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York Divorce & Family Law Lawyer, Pennsylvania


Seamus Donohue Dubbs Lawyer

Seamus Donohue Dubbs

VERIFIED
Criminal, Divorce & Family Law, Litigation, Landlord-Tenant

Seamus Dubbs is a practicing attorney in the state of Pennsylvania. He received his J.D. from Duquesne University School of Law in 2003. He currently ... (more)

FREE CONSULTATION 

CONTACT

800-830-9310

Joseph A. Kalasnik Lawyer

Joseph A. Kalasnik

VERIFIED
Divorce & Family Law, Criminal, Estate Planning, Consumer Bankruptcy, Personal Injury

Joseph A. "Jay" Kalasnik concentrates his practice in criminal defense, family law, vehicle and traffic law, consumer bankruptcy, and municipal law... (more)

FREE CONSULTATION 

CONTACT

800-838-6750

Andrea Eveler Stanley Lawyer

Andrea Eveler Stanley

VERIFIED
Divorce & Family Law, Estate, Real Estate

Eveler & Eveler LLC is a family firm serving York County, Pennsylvania for over 50 years. The firm was started by our father in 1955. He has since re... (more)

Debra Rae Mehaffie Lawyer

Debra Rae Mehaffie

VERIFIED
Divorce & Family Law

Mrs. Mehaffie is passionate about helping others. She received a B.A. in Elementary Education from the Pennsylvania State University in 1997. She enjo... (more)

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Gregory S. Hazlett Lawyer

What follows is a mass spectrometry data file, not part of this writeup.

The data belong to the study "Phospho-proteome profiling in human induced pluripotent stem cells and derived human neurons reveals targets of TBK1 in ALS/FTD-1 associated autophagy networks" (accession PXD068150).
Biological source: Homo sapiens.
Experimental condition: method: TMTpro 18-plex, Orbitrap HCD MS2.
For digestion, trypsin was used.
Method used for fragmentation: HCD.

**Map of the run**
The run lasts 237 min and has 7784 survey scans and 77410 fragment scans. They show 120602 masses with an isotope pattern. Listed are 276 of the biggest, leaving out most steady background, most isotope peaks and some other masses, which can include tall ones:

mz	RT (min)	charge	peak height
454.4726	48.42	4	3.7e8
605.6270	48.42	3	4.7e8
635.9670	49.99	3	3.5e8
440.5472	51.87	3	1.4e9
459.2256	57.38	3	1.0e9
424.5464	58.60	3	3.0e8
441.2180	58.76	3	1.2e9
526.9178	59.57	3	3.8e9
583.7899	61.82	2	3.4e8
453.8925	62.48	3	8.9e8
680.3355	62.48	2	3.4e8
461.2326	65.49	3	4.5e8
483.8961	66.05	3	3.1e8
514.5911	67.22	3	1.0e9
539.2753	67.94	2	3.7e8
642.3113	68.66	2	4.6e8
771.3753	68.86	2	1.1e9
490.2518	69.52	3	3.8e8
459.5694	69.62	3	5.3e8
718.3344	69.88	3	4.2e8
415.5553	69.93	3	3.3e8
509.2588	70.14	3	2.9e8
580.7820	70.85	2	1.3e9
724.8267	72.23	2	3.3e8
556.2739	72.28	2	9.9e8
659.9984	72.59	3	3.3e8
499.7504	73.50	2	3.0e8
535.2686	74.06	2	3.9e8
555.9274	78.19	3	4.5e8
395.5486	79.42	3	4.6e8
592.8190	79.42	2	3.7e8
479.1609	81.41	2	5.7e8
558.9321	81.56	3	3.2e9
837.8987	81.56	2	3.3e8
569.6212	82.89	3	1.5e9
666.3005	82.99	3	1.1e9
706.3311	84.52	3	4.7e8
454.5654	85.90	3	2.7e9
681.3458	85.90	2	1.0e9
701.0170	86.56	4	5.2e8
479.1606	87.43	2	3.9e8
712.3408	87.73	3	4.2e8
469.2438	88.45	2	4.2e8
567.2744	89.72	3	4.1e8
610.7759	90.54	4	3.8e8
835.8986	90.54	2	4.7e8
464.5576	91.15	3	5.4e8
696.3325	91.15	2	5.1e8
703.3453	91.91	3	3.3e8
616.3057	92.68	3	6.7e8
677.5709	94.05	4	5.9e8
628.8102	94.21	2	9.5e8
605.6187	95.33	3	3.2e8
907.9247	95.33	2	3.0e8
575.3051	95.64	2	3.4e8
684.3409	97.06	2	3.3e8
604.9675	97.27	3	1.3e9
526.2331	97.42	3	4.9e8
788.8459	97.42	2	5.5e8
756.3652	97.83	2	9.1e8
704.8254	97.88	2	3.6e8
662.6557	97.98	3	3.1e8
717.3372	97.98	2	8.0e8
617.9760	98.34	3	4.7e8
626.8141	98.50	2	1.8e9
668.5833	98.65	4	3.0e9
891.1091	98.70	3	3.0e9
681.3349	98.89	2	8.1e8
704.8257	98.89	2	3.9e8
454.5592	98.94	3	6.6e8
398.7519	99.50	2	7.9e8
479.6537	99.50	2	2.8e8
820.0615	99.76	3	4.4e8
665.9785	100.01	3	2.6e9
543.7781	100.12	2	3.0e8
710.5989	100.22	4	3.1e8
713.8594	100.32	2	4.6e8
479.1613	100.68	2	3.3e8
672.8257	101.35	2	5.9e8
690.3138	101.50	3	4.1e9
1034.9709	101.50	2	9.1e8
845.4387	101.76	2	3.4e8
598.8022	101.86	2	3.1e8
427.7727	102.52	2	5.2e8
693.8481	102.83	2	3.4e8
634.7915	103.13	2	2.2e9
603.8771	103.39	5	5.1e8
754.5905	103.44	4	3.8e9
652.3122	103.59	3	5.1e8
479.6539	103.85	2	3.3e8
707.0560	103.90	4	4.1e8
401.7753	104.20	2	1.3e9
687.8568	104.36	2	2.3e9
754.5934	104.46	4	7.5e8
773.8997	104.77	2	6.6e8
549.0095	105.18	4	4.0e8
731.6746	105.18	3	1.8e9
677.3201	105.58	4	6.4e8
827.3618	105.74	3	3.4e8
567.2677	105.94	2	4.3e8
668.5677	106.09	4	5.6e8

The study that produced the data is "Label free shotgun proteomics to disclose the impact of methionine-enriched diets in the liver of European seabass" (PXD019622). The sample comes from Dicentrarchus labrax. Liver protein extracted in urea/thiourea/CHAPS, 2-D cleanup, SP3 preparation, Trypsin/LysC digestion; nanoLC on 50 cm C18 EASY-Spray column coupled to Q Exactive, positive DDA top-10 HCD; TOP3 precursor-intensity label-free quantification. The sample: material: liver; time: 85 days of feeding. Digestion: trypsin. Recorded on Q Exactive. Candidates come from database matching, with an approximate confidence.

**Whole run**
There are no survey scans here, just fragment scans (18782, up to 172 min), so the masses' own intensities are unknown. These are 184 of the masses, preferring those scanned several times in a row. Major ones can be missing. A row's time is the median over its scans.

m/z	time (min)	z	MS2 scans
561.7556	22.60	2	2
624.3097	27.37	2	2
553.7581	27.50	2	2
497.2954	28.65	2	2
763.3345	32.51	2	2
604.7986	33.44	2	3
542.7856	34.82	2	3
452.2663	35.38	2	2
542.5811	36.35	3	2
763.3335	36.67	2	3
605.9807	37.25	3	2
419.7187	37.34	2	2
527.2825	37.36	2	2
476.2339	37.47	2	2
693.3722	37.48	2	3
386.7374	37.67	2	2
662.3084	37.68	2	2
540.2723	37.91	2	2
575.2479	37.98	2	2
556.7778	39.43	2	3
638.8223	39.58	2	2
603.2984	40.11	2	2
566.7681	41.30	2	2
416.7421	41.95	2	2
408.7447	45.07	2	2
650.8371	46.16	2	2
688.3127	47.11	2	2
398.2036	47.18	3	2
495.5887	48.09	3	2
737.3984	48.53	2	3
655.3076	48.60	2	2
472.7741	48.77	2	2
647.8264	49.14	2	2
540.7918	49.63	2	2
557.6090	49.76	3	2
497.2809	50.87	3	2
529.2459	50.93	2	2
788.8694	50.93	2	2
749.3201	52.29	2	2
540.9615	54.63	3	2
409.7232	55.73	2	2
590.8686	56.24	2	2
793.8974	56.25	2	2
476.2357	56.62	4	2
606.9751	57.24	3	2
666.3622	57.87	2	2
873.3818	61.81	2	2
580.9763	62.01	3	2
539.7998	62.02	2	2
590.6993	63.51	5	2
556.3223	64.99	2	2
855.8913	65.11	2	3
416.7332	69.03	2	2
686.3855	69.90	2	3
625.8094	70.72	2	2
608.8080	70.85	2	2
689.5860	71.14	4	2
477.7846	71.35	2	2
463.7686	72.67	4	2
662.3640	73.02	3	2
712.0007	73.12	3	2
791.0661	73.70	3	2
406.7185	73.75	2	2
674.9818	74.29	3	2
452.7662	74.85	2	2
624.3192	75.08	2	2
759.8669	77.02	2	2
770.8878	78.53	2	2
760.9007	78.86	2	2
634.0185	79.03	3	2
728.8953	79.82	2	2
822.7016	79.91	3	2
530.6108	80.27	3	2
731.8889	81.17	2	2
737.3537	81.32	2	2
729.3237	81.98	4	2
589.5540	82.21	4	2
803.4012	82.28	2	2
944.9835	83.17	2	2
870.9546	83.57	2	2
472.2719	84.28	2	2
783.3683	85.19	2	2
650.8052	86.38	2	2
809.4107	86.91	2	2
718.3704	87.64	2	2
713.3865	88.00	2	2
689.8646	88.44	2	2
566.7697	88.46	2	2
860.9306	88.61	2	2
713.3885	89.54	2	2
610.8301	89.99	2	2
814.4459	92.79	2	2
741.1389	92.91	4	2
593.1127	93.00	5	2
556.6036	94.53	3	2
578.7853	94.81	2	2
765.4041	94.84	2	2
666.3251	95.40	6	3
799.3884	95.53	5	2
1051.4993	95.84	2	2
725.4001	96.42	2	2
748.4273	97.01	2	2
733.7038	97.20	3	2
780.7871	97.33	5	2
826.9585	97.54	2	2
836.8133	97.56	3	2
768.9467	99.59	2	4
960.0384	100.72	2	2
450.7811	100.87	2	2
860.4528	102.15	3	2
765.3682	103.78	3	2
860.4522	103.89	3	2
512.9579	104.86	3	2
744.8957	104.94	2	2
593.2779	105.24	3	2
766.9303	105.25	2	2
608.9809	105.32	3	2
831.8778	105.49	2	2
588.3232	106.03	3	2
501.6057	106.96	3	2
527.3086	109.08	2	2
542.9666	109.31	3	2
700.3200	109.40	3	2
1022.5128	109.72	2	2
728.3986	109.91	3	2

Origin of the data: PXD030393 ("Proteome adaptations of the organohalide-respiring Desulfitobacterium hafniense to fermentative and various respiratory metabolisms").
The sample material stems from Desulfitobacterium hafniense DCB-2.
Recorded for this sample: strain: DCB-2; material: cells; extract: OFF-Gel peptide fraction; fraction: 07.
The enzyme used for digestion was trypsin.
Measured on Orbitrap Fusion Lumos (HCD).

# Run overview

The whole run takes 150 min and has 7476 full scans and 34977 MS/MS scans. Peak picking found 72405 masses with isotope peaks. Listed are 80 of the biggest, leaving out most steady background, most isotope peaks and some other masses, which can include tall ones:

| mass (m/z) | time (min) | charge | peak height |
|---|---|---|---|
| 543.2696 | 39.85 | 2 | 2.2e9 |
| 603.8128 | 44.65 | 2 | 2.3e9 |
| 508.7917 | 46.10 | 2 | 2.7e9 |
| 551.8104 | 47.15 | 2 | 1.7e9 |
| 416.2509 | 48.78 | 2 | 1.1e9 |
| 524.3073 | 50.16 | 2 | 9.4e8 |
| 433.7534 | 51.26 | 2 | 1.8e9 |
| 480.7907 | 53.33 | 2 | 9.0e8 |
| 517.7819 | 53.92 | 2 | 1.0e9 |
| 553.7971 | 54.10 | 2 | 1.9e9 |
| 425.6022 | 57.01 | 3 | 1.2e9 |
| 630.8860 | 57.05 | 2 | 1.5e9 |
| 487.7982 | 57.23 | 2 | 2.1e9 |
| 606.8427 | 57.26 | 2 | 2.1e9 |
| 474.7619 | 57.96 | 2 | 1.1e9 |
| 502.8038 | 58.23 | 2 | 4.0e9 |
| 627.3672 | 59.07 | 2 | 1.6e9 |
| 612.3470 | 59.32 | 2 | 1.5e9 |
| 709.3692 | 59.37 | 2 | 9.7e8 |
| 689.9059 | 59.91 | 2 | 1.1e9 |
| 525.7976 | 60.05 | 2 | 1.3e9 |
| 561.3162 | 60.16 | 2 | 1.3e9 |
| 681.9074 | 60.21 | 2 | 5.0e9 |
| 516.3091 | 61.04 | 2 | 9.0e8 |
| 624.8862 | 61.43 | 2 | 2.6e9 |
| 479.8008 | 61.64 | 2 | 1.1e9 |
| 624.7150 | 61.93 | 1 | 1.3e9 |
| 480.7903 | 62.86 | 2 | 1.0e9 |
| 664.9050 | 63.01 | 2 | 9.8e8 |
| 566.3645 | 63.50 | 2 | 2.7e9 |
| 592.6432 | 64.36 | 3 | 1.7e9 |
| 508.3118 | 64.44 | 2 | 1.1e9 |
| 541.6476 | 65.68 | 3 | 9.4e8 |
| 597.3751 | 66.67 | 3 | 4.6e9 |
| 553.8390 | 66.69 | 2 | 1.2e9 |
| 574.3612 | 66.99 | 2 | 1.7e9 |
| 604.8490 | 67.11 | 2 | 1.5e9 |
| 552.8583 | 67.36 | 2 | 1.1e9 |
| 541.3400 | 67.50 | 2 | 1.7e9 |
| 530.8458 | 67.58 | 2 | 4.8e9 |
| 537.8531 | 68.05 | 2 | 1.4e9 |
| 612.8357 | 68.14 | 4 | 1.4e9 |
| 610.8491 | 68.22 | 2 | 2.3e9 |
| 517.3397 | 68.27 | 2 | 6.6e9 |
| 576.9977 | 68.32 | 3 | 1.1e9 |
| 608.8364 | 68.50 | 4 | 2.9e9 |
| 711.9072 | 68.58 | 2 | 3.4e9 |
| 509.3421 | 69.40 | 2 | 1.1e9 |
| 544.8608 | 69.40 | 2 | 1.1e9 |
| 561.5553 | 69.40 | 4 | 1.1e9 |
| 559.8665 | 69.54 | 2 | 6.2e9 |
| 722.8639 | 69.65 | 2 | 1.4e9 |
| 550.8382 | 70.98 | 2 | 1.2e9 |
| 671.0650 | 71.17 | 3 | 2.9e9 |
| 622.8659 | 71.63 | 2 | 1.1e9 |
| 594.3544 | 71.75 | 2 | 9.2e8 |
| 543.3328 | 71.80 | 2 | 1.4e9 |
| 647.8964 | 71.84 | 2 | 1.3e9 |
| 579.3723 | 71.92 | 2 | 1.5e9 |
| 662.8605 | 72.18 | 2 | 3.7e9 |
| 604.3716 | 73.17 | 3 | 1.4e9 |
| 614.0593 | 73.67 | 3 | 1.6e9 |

Gregory S. Hazlett

VERIFIED
Bankruptcy & Debt, Divorce & Family Law, Accident & Injury, Lawsuit & Dispute, Wills
FREE CONSULTATIONS

Gregory Hazlett is a practicing attorney in the state of Pennsylvania. He graduated from Widener University School of Law with his J.D. in 1993. He cu... (more)

FREE CONSULTATION 

CONTACT

800-750-5270

N. Christopher Menges

Divorce & Family Law, Real Estate, Tax, Child Custody, Collection
Status:  In Good Standing           

Victor A. Neubaum

Divorce & Family Law, Wills & Probate, Power of Attorney, Adoption, Land Use & Zoning
Status:  In Good Standing           

Gilbert G. Malone

Estate Planning, Family Law, Litigation, Municipal, Real Estate
Status:  In Good Standing           

Dann S. Johns

Family Law
Status:  In Good Standing           

Laura Susan Manifold

Adoption, Alimony & Spousal Support, Child Support, Collection, Commercial Leasing
Status:  In Good Standing           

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LEGAL TERMS

DIVORCE

The legal termination of marriage. All states require a spouse to identify a legal reason for requesting a divorce when that spouse files the divorce papers wit... (more...)
The legal termination of marriage. All states require a spouse to identify a legal reason for requesting a divorce when that spouse files the divorce papers with the court. These reasons are referred to as grounds for a divorce.

COLLUSION

Secret cooperation between two people in order to fool another. Collusion was often practiced by couples before no-fault divorce in order to make up a grounds f... (more...)
Secret cooperation between two people in order to fool another. Collusion was often practiced by couples before no-fault divorce in order to make up a grounds for divorce (such as adultery). By fabricating a permitted reason for divorce, colluding couples hoped to trick a judge into granting their freedom from the marriage. But a spouse accused of wrongdoing who later changed his or her mind about the divorce could expose the collusion to prevent the divorce from going through.

IN CAMERA

Latin for 'in chambers.' A legal proceeding is 'in camera' when a hearing is held before the judge in her private chambers or when the public is excluded from t... (more...)